Ducks Britanniarum

For a long while now I've wanted to add some fauna to the flora of my wargames tables. But with limited funds, it's not something I've been able to do.  I've needed the cash for my troops. Thankfully though this has changed courtesy of The Ministry of Gentlemanly Warfare.  Those pesky Vikings will be plundering my poor Anglo-Saxons, and making off with livestock and a few monks no doubt. This of course means I need some animals. So armed with the need to find both a good bargain and excellent quality miniatures, I set off into the good old interweb to see what I could find.
I've long had my eye on the 1/48 Pegasus Hobbies farm animals set. You get a serious amount of animals for your money. I reckon they'd be perfect for anything from the AWI onwards. My only cause for hesitancy was whether or not they'd be a little too big for my miniatures. 1/48 scale works great with many ranges when it ones to vehicles, but there are many who would justifiably argue that you need 1/56 scale stuff if you're using 28mm miniatures. If you've got the spare cash, I reckon it's be worth taking a risk on this set. But I don't. So I haven't.

Redoubt Enterprises have a lot of animals in the Body's Bits section of their website.  Again, I have been tempted with these. But I didn't buy any. Gripping Beast also do some animals. The benefit here is that they are the correct breeds for the Dark Age period. Yes, I'm that fussy about these things.  There might not have a large range, but at least they're accurate!

I was all ready to go and place an order with GB, when I decided to do a random search on Google. And boy am I glad I did. You know Warbases? They do a range of animals. And they are just lovely. And what's more, they are sold at a fantastic price, which has allowed me to go for quite a pick and mix of animals. I've some iron age pigs. I've some Soay sheep. I've some Anglo-Nubian Goats. I have some geese. And some chickens. 
Of course, the deliberations soon turned to how to go about painting and basing my animals, and the little chickens in particular. I like the idea of them being together, but don't want them all on a singular base. I prefer to base my figures before painting them for fear of sticking my base mix to my newly-painted miniature. As always, I'm basing my animals on circular bases and I'm going to be relying on my trusty 20mm and 25mm diameter plastic bases from Renedra. I'm not a big fan of tall bases as they elevate the model too much from the ground. This in turn throws off the height of doors and building in general. 
The Warbases chickens come in a brood of six hens and a cockerel.  I'm resisting the temptation to put three hens on one of the  bases and going for the absolute average of two on each, leaving my cockerel on its own. This, I reckon, will make them easier to paint. 
I decided to base each goat individually, allowing the kid to frolic freely if it so wishes.

My choice to base each goose individually was pretty much the only option considering their size.  The same will happen to the sheep and pigs. You just can't see them here because my friend is away painting them just now.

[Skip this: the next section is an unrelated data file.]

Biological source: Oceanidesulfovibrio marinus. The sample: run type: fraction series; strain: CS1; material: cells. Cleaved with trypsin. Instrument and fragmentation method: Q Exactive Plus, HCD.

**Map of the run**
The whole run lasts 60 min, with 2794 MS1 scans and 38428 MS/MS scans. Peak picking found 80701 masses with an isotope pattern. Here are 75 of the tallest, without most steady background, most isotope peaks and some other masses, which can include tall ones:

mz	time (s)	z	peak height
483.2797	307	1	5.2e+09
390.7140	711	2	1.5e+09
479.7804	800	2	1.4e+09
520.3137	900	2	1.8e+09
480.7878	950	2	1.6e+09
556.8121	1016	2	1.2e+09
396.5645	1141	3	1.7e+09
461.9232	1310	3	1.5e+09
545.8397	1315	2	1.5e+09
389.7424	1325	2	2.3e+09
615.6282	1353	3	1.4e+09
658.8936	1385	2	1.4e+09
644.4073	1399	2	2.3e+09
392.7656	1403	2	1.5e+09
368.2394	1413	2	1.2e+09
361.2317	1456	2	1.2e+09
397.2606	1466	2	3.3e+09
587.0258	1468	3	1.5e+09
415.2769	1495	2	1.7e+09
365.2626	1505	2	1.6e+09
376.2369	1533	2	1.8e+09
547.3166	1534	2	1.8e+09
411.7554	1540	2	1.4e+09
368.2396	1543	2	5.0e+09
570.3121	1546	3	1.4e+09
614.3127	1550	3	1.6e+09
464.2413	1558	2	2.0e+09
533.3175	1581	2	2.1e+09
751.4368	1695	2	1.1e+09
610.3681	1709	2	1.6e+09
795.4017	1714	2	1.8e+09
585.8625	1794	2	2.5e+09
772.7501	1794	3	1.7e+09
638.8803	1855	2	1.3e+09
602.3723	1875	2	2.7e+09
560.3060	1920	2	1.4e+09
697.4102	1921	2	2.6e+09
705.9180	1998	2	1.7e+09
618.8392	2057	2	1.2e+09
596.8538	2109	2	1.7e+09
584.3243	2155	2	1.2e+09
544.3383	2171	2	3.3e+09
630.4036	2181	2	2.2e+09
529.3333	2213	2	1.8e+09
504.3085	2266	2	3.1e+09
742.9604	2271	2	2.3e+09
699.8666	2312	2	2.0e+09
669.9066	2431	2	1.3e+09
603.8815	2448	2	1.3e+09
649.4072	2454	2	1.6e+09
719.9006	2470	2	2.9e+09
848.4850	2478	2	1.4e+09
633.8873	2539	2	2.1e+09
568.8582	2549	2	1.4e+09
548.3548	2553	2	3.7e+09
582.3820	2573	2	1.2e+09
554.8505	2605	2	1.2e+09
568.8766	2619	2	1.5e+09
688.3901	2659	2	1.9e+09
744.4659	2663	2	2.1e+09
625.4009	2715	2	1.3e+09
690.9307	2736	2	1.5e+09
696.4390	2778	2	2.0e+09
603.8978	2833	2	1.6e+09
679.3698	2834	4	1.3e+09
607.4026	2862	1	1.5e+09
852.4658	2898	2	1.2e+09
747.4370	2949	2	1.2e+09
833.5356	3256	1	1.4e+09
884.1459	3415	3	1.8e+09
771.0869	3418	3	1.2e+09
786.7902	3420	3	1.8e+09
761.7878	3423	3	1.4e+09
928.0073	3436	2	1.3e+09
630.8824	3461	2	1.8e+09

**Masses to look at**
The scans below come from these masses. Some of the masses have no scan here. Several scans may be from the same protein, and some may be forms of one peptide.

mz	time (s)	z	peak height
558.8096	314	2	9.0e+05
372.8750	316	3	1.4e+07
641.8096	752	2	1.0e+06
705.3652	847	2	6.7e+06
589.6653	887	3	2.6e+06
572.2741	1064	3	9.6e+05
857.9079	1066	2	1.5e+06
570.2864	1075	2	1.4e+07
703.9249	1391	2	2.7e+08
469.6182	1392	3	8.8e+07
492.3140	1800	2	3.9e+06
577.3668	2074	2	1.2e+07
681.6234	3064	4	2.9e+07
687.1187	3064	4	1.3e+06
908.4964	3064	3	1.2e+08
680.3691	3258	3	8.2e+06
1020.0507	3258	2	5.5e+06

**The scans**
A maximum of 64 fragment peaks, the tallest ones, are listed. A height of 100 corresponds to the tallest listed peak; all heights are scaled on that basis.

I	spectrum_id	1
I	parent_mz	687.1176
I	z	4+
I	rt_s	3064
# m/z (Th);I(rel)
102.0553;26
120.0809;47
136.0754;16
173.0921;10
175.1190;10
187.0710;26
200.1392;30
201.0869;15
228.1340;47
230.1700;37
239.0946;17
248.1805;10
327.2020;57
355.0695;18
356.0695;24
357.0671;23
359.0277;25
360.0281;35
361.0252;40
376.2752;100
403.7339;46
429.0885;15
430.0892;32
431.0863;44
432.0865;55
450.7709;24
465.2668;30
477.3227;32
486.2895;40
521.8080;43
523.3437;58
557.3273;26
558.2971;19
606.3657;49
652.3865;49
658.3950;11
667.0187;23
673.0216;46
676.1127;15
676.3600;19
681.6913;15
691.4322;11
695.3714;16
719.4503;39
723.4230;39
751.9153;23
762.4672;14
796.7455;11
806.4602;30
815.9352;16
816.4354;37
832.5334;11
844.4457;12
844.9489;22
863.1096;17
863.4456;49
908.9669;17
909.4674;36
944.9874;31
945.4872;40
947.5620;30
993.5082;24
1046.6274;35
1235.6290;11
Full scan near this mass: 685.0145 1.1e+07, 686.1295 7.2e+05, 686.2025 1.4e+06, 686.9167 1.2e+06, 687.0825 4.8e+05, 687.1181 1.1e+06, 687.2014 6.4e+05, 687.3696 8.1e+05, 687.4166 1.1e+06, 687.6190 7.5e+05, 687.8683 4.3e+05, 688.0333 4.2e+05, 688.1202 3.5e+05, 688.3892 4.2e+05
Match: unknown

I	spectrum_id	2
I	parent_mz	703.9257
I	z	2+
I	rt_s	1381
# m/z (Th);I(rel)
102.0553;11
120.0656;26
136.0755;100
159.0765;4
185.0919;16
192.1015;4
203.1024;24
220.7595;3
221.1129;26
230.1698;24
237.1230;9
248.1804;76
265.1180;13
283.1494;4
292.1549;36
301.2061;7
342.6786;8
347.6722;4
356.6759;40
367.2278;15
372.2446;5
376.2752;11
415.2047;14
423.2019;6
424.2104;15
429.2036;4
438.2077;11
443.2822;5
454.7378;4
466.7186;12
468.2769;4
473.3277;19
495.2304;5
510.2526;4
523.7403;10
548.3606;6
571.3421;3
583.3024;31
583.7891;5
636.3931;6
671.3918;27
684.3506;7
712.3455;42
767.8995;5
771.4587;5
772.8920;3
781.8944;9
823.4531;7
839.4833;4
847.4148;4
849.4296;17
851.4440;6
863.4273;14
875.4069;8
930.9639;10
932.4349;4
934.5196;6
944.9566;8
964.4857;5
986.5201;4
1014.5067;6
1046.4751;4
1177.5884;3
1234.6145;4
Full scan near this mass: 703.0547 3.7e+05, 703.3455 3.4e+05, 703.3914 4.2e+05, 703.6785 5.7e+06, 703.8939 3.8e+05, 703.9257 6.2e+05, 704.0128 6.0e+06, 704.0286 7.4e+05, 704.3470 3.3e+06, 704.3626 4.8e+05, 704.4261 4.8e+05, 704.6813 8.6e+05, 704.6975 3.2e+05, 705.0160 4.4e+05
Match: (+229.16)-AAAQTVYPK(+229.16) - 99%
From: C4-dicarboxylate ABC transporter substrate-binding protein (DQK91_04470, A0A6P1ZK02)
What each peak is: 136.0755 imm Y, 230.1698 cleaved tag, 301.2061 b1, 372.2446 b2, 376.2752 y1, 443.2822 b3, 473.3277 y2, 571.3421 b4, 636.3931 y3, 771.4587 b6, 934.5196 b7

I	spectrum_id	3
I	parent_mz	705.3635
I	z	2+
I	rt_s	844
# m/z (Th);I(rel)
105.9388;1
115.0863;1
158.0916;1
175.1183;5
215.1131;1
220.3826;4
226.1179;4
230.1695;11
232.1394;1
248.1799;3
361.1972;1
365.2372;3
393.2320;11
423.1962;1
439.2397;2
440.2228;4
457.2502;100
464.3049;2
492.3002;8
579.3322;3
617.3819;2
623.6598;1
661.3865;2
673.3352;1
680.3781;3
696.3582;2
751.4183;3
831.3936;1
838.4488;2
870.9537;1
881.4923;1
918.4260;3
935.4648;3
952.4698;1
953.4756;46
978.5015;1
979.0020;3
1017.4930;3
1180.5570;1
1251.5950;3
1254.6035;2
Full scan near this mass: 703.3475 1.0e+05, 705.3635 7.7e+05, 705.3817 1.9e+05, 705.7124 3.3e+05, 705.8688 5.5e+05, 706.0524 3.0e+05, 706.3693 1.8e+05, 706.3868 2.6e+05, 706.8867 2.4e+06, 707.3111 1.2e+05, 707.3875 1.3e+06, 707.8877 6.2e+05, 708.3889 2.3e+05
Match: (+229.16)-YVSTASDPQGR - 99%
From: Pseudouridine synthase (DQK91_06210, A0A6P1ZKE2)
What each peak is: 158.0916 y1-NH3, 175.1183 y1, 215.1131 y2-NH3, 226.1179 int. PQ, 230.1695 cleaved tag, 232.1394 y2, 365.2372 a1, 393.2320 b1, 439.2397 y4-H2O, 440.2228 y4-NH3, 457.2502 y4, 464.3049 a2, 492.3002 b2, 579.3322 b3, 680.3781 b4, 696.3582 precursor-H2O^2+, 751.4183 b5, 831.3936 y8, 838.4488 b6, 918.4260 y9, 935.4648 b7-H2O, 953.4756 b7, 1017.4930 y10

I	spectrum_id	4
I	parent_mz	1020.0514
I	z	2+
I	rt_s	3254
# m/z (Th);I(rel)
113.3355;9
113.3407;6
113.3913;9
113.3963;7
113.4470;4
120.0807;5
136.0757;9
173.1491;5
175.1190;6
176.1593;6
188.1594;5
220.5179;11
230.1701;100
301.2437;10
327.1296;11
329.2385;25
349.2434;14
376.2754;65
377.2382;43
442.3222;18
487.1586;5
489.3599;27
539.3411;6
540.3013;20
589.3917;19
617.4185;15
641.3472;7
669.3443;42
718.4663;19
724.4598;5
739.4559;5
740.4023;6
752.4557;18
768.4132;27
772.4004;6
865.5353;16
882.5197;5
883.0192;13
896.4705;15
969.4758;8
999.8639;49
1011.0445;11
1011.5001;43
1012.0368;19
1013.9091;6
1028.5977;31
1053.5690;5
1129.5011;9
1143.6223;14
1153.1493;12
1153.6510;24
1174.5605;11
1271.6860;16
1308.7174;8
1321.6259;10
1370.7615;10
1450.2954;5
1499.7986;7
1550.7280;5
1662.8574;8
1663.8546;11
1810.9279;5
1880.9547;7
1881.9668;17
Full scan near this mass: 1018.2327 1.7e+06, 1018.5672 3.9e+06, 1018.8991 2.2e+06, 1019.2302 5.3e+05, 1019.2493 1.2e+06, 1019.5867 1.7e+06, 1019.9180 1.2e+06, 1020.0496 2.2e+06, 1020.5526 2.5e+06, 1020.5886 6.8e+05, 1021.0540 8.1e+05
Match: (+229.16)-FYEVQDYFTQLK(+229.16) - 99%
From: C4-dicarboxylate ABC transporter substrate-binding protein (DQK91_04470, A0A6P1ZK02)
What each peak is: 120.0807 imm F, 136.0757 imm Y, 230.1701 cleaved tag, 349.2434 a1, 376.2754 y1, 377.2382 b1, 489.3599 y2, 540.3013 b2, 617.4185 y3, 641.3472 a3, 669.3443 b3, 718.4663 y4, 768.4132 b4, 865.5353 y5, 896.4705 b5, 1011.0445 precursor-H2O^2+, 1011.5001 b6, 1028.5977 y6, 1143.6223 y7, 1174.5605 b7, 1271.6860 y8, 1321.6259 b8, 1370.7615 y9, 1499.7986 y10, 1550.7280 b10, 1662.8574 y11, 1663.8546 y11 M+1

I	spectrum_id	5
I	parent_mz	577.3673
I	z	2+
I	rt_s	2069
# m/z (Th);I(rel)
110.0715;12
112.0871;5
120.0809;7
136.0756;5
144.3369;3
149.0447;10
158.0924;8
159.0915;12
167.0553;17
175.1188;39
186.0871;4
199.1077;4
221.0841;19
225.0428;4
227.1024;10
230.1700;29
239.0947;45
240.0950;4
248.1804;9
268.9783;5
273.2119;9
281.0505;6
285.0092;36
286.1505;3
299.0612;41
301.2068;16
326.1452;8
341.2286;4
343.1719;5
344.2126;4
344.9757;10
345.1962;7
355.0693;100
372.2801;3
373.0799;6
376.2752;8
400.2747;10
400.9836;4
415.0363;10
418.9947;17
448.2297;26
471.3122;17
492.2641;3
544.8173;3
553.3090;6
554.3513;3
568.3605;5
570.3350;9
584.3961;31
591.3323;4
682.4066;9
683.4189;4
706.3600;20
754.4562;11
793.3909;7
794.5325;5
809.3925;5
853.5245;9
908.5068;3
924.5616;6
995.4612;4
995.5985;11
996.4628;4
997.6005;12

The hens come in three different poses! Two are seated, two are pecking at the ground and the last two are having a wander about. There was a little flash between the legs of these last two. I carefully removed it using the smallest drill in my pin vice. I had to use the very top of my scalpel to remove the residue flash as I couldn't find a file small enough. Just be careful when you do this as chicken aren't noted for having stout legs. It's a fiddly and delicate process!

As with all my models, I apply a base mix made of sand, ballast and cork chippings which represent larger rocks.  Having stuck the metal miniature to the base with super glue and left it to dry, I then apply a liberal dose of PVA.  You can see this modeled by one of the geese in the next photo.  The glue will shrink as it dries.
 I then take one of my old brushes and use it to move the glue around the base, making sure it doesn't go over the rim.  I also tease it as close to the model's feet as I dare.  Then it's time for a dip in the base mix as you can see in the next photo.
It's worth pointing out that I flick the sand over the base rather than move the base through the mix whilst holding on to the model.  You can see in the photo that I add a piece of cork to the base before I begin flicking.  If you move the model about you manipulate the PVA.  This can leave your poor unsuspecting models being smothered on one side.  It's not a pretty look, I can tell you!
And what of the titular ducks you say? Well, yes, they make a lovely set of them too. But I couldn't see the Vikings plundering them, so couldn't justify the expenditure this time. Which is why you can't see any here in this post.  False advertising?  I'm just a sucker for a decent play on words!  However, I will get myself a set soon . Along with the foxes and badger, the stag and we'll, pretty much the rest of this lovely range!

For now, this lot are drying waiting for painting later.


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